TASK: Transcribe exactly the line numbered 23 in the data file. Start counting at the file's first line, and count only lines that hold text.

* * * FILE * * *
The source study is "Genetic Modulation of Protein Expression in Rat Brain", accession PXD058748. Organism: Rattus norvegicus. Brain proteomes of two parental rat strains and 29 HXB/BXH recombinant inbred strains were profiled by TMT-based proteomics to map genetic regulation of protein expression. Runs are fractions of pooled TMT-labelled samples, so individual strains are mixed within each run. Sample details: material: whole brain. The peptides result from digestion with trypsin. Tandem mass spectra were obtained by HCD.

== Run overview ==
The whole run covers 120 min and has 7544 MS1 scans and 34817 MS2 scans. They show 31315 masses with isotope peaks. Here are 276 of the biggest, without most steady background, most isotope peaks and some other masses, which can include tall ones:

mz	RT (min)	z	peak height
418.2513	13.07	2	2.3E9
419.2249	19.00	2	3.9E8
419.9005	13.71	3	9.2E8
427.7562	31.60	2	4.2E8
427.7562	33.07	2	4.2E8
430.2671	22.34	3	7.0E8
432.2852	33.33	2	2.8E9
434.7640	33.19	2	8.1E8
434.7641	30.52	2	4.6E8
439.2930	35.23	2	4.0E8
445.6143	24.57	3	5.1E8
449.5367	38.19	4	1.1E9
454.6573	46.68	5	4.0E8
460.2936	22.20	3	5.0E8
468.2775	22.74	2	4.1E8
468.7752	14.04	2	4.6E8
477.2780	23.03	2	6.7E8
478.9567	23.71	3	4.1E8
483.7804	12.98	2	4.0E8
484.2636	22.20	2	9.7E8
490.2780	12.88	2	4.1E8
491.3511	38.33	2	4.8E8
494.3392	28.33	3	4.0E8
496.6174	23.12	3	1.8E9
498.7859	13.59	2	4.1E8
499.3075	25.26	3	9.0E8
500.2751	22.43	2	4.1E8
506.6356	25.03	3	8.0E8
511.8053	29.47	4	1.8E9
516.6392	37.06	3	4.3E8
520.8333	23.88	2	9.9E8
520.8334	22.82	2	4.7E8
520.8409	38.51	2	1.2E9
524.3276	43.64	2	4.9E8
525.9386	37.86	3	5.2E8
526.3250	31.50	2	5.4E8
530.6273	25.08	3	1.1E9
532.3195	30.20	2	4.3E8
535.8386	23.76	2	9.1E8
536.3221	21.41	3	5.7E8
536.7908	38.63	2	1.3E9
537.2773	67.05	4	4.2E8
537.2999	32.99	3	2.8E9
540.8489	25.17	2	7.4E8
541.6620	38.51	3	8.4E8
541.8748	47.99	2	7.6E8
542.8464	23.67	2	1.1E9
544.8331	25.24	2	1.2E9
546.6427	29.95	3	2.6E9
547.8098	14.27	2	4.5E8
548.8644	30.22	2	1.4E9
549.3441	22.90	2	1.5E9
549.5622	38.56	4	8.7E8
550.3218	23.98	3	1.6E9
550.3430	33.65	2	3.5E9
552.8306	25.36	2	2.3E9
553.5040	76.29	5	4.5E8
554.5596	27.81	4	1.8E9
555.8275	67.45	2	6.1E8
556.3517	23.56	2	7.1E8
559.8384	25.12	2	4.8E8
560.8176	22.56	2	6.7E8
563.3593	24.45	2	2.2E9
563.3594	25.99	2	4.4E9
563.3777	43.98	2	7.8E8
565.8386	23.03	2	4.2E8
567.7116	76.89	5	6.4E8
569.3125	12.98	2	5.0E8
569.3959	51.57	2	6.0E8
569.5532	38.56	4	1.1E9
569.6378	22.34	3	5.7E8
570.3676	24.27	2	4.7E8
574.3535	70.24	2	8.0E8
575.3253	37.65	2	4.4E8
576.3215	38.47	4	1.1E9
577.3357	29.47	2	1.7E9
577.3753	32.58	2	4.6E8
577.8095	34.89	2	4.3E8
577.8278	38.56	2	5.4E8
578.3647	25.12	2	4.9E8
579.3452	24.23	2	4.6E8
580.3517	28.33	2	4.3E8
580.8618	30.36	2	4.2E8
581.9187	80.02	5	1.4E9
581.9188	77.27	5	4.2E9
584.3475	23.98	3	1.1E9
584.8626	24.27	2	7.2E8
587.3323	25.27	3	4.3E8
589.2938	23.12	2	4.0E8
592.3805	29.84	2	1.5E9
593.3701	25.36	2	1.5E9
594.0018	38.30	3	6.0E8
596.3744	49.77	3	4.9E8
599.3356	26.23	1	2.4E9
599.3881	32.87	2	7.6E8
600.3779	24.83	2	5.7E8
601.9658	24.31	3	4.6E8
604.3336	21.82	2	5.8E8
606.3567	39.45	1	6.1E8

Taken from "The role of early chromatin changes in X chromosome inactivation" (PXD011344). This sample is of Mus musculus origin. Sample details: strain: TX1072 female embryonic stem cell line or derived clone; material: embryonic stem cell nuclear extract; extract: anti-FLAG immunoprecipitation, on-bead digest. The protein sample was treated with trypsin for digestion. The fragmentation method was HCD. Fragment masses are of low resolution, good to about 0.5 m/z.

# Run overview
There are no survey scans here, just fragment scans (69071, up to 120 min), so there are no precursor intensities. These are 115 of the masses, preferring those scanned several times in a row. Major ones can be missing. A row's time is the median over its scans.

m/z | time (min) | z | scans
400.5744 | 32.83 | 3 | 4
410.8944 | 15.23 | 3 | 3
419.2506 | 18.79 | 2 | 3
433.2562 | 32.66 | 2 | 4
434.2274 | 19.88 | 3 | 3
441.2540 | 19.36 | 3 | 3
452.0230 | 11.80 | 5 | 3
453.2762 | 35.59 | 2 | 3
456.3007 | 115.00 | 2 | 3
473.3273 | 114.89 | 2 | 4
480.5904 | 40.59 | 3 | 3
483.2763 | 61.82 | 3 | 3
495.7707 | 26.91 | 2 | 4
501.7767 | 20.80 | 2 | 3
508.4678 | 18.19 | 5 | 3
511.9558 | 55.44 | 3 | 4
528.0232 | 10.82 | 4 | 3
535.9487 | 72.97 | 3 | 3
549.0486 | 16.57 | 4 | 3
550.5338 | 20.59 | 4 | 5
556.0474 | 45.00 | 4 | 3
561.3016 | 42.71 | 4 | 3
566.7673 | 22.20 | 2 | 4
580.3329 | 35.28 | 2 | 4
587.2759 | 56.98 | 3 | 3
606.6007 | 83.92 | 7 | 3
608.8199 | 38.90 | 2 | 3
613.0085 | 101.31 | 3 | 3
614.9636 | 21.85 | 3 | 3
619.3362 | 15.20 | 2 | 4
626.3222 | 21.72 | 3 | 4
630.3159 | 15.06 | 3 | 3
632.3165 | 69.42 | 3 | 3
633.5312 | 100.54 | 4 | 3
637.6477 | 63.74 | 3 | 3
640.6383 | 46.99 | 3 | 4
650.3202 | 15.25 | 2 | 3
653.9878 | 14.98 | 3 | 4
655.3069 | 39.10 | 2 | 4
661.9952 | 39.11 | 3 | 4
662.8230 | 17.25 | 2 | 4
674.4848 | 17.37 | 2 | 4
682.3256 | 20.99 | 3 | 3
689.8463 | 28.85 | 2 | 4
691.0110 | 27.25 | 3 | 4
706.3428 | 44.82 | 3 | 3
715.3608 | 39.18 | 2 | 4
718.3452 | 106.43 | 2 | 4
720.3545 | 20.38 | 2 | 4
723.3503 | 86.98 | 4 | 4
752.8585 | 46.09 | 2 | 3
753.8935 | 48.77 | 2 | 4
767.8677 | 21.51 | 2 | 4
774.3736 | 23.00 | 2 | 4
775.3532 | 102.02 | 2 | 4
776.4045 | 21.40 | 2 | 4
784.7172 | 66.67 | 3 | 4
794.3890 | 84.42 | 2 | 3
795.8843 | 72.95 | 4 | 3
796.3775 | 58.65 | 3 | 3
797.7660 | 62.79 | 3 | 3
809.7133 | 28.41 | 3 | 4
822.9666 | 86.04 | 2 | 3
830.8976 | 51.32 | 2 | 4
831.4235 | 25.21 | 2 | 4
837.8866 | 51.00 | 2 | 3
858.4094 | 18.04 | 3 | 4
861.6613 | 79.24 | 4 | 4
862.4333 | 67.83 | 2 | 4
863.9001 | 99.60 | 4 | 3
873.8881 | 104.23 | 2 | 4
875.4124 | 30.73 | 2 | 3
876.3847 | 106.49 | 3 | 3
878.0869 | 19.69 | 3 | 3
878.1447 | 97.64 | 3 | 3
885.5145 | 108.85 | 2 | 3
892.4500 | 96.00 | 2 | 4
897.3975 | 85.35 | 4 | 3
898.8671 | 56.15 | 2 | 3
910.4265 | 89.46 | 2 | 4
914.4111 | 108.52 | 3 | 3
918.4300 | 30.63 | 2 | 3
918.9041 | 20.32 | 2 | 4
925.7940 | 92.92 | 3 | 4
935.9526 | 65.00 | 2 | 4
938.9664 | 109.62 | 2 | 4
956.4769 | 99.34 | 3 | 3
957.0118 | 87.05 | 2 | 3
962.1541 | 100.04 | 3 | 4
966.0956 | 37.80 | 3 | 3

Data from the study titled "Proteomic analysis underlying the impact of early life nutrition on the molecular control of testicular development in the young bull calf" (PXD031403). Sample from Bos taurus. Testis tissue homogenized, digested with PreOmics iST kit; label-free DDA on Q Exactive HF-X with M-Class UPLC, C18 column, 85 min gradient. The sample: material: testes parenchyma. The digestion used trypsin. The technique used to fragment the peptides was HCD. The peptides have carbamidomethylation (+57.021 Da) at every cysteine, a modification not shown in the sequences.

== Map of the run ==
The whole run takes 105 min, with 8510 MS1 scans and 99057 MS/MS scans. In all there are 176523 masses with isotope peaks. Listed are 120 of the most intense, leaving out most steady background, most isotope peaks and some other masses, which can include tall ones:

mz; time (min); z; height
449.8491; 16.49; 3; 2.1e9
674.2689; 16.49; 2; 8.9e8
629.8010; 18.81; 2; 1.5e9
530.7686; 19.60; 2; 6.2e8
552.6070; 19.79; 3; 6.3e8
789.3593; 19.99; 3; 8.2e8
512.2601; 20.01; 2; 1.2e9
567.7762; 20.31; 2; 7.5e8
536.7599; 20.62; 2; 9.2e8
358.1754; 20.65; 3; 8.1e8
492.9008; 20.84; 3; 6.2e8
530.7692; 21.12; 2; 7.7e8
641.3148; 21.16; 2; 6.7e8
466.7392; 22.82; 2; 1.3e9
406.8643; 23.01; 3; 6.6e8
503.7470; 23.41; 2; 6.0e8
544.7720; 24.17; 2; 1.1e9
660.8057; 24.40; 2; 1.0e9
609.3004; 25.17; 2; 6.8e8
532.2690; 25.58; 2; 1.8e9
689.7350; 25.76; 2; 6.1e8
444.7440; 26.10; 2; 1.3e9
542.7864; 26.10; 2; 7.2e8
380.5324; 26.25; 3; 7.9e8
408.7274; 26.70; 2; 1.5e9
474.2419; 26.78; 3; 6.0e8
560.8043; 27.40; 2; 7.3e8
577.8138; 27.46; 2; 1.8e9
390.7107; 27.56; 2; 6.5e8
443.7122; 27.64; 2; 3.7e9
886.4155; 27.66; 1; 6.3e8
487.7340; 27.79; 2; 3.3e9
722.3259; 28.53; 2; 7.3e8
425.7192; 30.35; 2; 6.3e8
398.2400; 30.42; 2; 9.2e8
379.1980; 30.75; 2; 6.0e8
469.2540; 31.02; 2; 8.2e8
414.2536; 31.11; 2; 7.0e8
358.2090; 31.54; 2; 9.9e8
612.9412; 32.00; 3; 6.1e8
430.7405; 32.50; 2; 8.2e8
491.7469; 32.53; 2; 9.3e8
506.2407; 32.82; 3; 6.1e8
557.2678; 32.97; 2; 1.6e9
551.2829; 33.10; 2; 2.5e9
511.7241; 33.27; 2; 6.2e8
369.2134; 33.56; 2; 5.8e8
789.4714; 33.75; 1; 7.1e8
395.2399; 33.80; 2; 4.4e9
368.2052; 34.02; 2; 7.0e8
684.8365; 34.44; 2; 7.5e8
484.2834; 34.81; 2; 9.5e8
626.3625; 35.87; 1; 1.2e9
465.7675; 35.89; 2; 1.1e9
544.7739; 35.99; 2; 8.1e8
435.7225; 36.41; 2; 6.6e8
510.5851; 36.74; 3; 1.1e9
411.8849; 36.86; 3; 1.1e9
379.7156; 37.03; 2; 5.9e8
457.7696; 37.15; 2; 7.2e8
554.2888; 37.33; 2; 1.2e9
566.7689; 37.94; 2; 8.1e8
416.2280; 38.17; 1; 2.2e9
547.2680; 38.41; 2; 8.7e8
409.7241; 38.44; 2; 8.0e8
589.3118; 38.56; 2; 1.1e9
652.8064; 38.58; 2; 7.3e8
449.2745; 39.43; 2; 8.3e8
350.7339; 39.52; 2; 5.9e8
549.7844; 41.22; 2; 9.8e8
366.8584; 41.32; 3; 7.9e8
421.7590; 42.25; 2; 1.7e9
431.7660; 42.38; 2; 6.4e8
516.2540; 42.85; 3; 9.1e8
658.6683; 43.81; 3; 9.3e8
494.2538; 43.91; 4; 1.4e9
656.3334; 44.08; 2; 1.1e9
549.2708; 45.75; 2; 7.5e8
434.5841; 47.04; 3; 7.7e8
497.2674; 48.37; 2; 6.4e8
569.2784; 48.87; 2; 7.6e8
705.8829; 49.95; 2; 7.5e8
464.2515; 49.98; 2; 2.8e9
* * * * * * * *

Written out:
483.7804	12.98	2	4.0E8